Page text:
Habitat for Humanity of Island County is taking on a big renovation job — itself.
The local chapter of the national organization devoted to making home ownership affordable is rebranding and rebooting its image and mission.
“There are a lot of misconceptions about Habitat for Humanity and the families we serve,” said Orin Kolaitis, CEO and executive director. “I think most people would be surprised to know that we serve families that make between 30 percent to 80 percent of the area median income.”
Area median income, or AMI, is the midpoint of a region’s income distribution — half of families in a region earn more than the median and half earn less than the median.
Qualifying to become a homeowner through the Habitat for Humanity model of sweat equity, volunteer labor and low monthly mortgage payments doesn’t mean applicants have to be on the very bottom of the regional income scale, Kolaitis said.
After serving as Habitat’s construction manager for more than four years, Kolaitis took over executive duties last summer.
The nonprofit organization is overseen by a board of directors and employs 16 people, half of them fulltime.
It depends on more than 150 volunteers to staff its two stores in Freeland and Oak Harbor and to help with home construction and repairs.
Living in the 51 local Habitat houses built in the past 20 years are a range of individuals and families — working moms with young kids, retired seniors, young couples and single women.
Many of them were unable to realize the dream of home ownership because rents kept increasing while their salaries remained flat with no cost-of-living increases.
When rents exceed 30 percent of gross monthly income, the possibility of buying a house gets further and further out of reach, Kolaitis said.
“I hope to increase our community outreach so people can have a better understanding about Habitat,” he said.
“I think in turn people will realize that they themselves or someone they know can better their living conditions and achieve their goals of home ownership.”
Habitat is now accepting applications for two-bedroom, one-bath homes in Oak Harbor and Coupeville until Feb. 8.
The first Habitat for Humanity local chapter started in San Antonio, Texas in 1976.
It’s now in 1,400 communities and 70 countries from Argentina to Zaire.
Construction costs are kept low with donations or reduced prices of building supplies and appliances from many partner stores and contractors.
Profits from Habitat’s two Whidbey used furniture and building supply stores in Oak Harbor and Freeland also help.
Those stores are also on a campaign to get the word out about the many aspects of Habitat, and they’re undergoing some changes.
“It’s surprising to me how many customers really don’t know what we do,” said Tony Persson, who was recently hired to fill a new position overseeing both Habitat retail locations.
“I ask customers if they are aware of where their dollars are going and a lot of them figure we’re just another secondhand store selling furniture.”
Freeland’s store, which specializes in material for construction and home improvement, has been reorganized under store manager John Schmidt. Paint cans are neatly lined up and tools and trim nails easy to find.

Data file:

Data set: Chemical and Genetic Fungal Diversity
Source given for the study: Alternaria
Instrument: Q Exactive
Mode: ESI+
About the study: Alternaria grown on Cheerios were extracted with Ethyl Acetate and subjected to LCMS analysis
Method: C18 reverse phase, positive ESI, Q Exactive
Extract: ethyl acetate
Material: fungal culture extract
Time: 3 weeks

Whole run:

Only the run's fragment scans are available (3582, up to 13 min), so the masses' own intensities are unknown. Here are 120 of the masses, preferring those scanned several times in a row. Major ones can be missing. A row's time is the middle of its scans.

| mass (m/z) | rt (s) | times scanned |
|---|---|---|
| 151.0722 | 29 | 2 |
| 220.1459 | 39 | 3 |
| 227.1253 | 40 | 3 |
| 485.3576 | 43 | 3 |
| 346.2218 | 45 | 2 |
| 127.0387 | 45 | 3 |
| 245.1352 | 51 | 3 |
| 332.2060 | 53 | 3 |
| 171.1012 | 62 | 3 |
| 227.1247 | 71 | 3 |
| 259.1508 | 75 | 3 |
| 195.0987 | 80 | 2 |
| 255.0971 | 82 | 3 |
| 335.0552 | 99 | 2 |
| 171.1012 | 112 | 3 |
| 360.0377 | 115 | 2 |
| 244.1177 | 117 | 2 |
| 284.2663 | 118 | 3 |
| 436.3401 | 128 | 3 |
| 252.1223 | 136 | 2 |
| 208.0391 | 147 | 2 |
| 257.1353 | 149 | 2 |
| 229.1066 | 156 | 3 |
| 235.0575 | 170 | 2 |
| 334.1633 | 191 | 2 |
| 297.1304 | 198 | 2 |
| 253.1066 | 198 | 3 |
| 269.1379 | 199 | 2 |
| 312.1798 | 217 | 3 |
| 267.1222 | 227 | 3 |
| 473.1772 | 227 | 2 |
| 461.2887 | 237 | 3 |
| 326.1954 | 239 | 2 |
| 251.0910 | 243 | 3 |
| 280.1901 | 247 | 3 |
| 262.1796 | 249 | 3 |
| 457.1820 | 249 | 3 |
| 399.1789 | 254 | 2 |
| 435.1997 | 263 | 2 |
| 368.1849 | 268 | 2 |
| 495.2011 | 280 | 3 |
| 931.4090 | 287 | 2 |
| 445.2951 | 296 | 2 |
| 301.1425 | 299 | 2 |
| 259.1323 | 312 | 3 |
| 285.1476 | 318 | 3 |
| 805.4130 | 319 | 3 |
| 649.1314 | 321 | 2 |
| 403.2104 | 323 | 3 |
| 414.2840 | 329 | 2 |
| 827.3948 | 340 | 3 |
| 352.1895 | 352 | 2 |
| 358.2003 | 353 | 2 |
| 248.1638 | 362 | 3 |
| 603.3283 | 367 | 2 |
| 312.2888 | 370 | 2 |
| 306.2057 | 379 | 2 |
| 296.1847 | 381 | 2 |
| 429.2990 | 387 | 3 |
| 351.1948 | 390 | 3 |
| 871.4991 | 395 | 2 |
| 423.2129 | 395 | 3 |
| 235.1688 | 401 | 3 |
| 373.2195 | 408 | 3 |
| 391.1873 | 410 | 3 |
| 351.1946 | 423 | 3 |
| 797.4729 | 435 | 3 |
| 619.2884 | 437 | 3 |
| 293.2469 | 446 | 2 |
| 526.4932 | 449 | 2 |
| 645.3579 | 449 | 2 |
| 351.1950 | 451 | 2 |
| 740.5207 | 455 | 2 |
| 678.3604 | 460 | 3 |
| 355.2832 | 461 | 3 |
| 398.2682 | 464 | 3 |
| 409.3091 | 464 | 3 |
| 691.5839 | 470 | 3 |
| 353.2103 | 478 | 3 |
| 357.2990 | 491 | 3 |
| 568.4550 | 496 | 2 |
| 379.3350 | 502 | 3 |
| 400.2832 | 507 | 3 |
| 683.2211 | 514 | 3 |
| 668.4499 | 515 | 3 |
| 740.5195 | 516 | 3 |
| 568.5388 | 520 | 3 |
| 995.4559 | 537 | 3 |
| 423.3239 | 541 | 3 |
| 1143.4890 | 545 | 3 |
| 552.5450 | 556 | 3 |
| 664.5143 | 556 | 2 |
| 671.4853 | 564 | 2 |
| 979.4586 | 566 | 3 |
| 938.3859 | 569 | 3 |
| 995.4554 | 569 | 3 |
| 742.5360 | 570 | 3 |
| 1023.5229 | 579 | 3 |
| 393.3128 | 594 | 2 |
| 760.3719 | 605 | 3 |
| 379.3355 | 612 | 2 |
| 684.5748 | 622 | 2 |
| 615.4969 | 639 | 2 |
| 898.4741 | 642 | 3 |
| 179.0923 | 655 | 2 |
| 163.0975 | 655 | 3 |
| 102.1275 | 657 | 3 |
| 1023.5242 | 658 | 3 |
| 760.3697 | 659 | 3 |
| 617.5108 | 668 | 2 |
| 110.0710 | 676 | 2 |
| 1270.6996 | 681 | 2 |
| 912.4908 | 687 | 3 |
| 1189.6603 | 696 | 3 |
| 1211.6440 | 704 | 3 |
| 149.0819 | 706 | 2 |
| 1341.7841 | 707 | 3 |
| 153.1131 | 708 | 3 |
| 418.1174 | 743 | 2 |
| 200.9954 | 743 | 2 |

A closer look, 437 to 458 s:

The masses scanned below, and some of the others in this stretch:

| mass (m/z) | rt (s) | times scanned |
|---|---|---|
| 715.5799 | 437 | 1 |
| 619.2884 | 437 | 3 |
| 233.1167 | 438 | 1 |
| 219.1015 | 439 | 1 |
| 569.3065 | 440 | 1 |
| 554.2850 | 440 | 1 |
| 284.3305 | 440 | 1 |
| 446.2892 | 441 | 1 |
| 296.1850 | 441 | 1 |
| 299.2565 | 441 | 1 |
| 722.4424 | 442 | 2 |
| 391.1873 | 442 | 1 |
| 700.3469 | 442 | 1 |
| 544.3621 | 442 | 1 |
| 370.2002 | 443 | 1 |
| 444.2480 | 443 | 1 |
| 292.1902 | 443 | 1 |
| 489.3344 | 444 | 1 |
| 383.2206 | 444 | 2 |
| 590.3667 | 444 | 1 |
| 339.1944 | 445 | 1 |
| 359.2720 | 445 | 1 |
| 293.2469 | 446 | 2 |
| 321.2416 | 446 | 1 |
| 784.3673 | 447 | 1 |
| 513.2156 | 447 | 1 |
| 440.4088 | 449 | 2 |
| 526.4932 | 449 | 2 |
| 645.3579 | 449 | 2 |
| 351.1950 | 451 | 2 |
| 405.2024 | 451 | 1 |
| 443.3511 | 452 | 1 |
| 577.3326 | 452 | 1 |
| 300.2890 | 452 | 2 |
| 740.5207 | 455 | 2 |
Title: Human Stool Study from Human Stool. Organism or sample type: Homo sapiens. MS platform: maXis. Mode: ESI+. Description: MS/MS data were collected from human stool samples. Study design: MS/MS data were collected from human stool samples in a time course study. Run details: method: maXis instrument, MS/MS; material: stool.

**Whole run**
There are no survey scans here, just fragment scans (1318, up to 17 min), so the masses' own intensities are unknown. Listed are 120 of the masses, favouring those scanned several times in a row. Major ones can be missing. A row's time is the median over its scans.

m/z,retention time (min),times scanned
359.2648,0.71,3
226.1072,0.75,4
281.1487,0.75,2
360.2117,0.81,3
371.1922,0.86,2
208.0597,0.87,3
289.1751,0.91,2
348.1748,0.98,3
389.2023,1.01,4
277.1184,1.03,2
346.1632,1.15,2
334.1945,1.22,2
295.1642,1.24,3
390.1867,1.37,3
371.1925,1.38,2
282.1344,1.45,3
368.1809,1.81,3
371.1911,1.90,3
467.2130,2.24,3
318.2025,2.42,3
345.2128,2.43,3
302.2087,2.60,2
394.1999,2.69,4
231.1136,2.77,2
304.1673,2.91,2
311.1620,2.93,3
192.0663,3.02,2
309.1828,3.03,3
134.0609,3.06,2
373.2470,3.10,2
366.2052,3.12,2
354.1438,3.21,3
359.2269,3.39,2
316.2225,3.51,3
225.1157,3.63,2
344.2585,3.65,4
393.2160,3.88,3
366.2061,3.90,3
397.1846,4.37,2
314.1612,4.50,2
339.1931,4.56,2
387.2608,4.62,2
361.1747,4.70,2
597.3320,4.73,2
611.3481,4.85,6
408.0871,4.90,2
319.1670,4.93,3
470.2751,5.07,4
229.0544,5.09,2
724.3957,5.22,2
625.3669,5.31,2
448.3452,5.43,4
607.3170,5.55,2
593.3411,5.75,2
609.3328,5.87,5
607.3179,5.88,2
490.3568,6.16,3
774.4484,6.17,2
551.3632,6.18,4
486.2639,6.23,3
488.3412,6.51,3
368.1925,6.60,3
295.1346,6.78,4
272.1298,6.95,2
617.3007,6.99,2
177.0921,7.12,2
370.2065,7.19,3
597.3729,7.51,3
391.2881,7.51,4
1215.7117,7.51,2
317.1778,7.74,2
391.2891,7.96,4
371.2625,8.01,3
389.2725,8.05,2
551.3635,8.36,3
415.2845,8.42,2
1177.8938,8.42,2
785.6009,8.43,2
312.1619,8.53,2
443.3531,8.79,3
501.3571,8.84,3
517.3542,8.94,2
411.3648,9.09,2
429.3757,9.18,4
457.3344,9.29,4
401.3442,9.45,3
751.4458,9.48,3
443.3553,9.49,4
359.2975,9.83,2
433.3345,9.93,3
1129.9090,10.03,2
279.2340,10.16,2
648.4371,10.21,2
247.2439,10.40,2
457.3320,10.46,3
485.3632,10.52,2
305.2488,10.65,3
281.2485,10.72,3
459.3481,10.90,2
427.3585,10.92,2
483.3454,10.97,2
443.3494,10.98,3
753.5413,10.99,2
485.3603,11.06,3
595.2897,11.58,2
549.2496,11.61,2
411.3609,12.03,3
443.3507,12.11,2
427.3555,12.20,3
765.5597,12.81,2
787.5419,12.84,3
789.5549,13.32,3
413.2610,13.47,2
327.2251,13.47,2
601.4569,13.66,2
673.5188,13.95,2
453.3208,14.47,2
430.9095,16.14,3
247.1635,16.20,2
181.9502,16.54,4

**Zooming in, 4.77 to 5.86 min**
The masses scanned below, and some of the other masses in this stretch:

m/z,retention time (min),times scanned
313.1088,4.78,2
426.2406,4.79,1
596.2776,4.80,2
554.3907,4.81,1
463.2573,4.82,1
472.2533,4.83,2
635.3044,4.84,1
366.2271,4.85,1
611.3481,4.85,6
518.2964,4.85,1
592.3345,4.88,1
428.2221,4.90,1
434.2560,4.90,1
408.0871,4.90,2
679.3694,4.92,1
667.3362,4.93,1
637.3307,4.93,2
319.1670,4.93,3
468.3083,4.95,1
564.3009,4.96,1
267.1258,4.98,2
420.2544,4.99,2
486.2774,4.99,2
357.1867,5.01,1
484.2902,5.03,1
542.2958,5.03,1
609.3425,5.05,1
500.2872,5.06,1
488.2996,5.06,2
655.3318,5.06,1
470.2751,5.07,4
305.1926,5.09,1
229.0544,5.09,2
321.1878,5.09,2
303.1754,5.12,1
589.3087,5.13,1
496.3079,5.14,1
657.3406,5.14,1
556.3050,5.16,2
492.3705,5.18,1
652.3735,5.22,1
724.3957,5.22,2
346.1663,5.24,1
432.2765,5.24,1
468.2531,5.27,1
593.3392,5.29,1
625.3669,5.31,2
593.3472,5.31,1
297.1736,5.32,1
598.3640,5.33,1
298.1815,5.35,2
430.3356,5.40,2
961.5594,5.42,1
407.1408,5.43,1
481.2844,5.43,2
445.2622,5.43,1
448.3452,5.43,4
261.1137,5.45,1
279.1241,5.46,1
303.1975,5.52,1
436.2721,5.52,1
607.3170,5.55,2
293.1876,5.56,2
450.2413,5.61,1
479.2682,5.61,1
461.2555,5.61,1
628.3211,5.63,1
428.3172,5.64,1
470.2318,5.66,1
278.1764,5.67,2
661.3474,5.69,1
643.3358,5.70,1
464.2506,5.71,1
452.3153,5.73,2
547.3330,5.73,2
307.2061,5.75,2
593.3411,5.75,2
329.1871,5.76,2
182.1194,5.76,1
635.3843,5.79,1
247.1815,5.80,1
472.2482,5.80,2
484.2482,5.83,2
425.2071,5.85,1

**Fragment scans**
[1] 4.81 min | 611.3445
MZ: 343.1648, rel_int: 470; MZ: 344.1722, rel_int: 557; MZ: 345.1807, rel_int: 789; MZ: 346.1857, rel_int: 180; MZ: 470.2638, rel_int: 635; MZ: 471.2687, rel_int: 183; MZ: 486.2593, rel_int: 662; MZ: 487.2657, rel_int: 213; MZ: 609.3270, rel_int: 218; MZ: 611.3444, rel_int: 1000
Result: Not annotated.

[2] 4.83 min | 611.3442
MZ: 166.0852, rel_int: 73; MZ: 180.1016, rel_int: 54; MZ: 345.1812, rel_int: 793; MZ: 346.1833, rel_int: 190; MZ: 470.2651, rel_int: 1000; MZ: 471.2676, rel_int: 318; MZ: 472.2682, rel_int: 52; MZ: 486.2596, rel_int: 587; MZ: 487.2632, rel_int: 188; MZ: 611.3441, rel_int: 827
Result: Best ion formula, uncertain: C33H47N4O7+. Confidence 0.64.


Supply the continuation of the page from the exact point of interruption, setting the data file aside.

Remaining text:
It also sells new items, such as paint brushes, bed sets and carpets in a range of sizes.
“And we have a plethora of light fixtures as you can see,” said volunteer Kathy Swenson, pointing to the ceiling.
Both stores have seen profits grow in recent years. That trend may mean the organization can double the number of houses it builds annually from two to four.
At the Oak Harbor store, a second floor now sprawls with couches, dining room sets, entertainment centers, lamps, wall art and more. Persson went around lowering prices as one of his first tasks as stores director.
He wants inventory to change more often.
“These older style entertainment centers just don’t sell. No one has those big TVs or stereos anymore,” he said. “I could mark them down to $5 and they’re still here.”
Lisa Tarpley, Oak Harbor store manager, said appliances, such as refrigerators, ranges, microwaves and toasters, “fly out of here.” Previous store manager Whitey Kirschenmann recently retired.
Tarpley, who started as a volunteer, said both stores are trying to bring in more “gently used” donations and to let tradespeople and contractors know they can bring in their leftovers for a tax write-off.
“Then none of it ends up in the landfill,” she said.
Every year, Habitat figures it keeps more than 3,000 tons of material from being tossed.
It’s also gearing up for the annual Women Build event on March 8 and 9. The program encourages women of all different backgrounds and skills to devote at least one day to help construct a new house in Oak Harbor.
In past years, Habitat received local grants to help host the event. However, that funding has ended so the organization is seeking sponsorships from companies. Women volunteering for the event are also asked to raise a minimum of $25 each.
Additionally, Habitat offers A Brush With Kindness program.
It helps restore homes with exterior painting and preservation for homeowners who are unable to afford the maintenance work.
New store discounts are in the works and the chapter’s website and Facebook page are being revamped.
In the spring, the Oak Harbor store plans to host its first wine reception where donated artwork and store merchandise will be offered as silent auction items.
“Everything is going to get a facelift,” Persson said.
“We want to be more proactive, we want to improve our image in the community and we want people to clearly understand we’re not just another used furniture store.”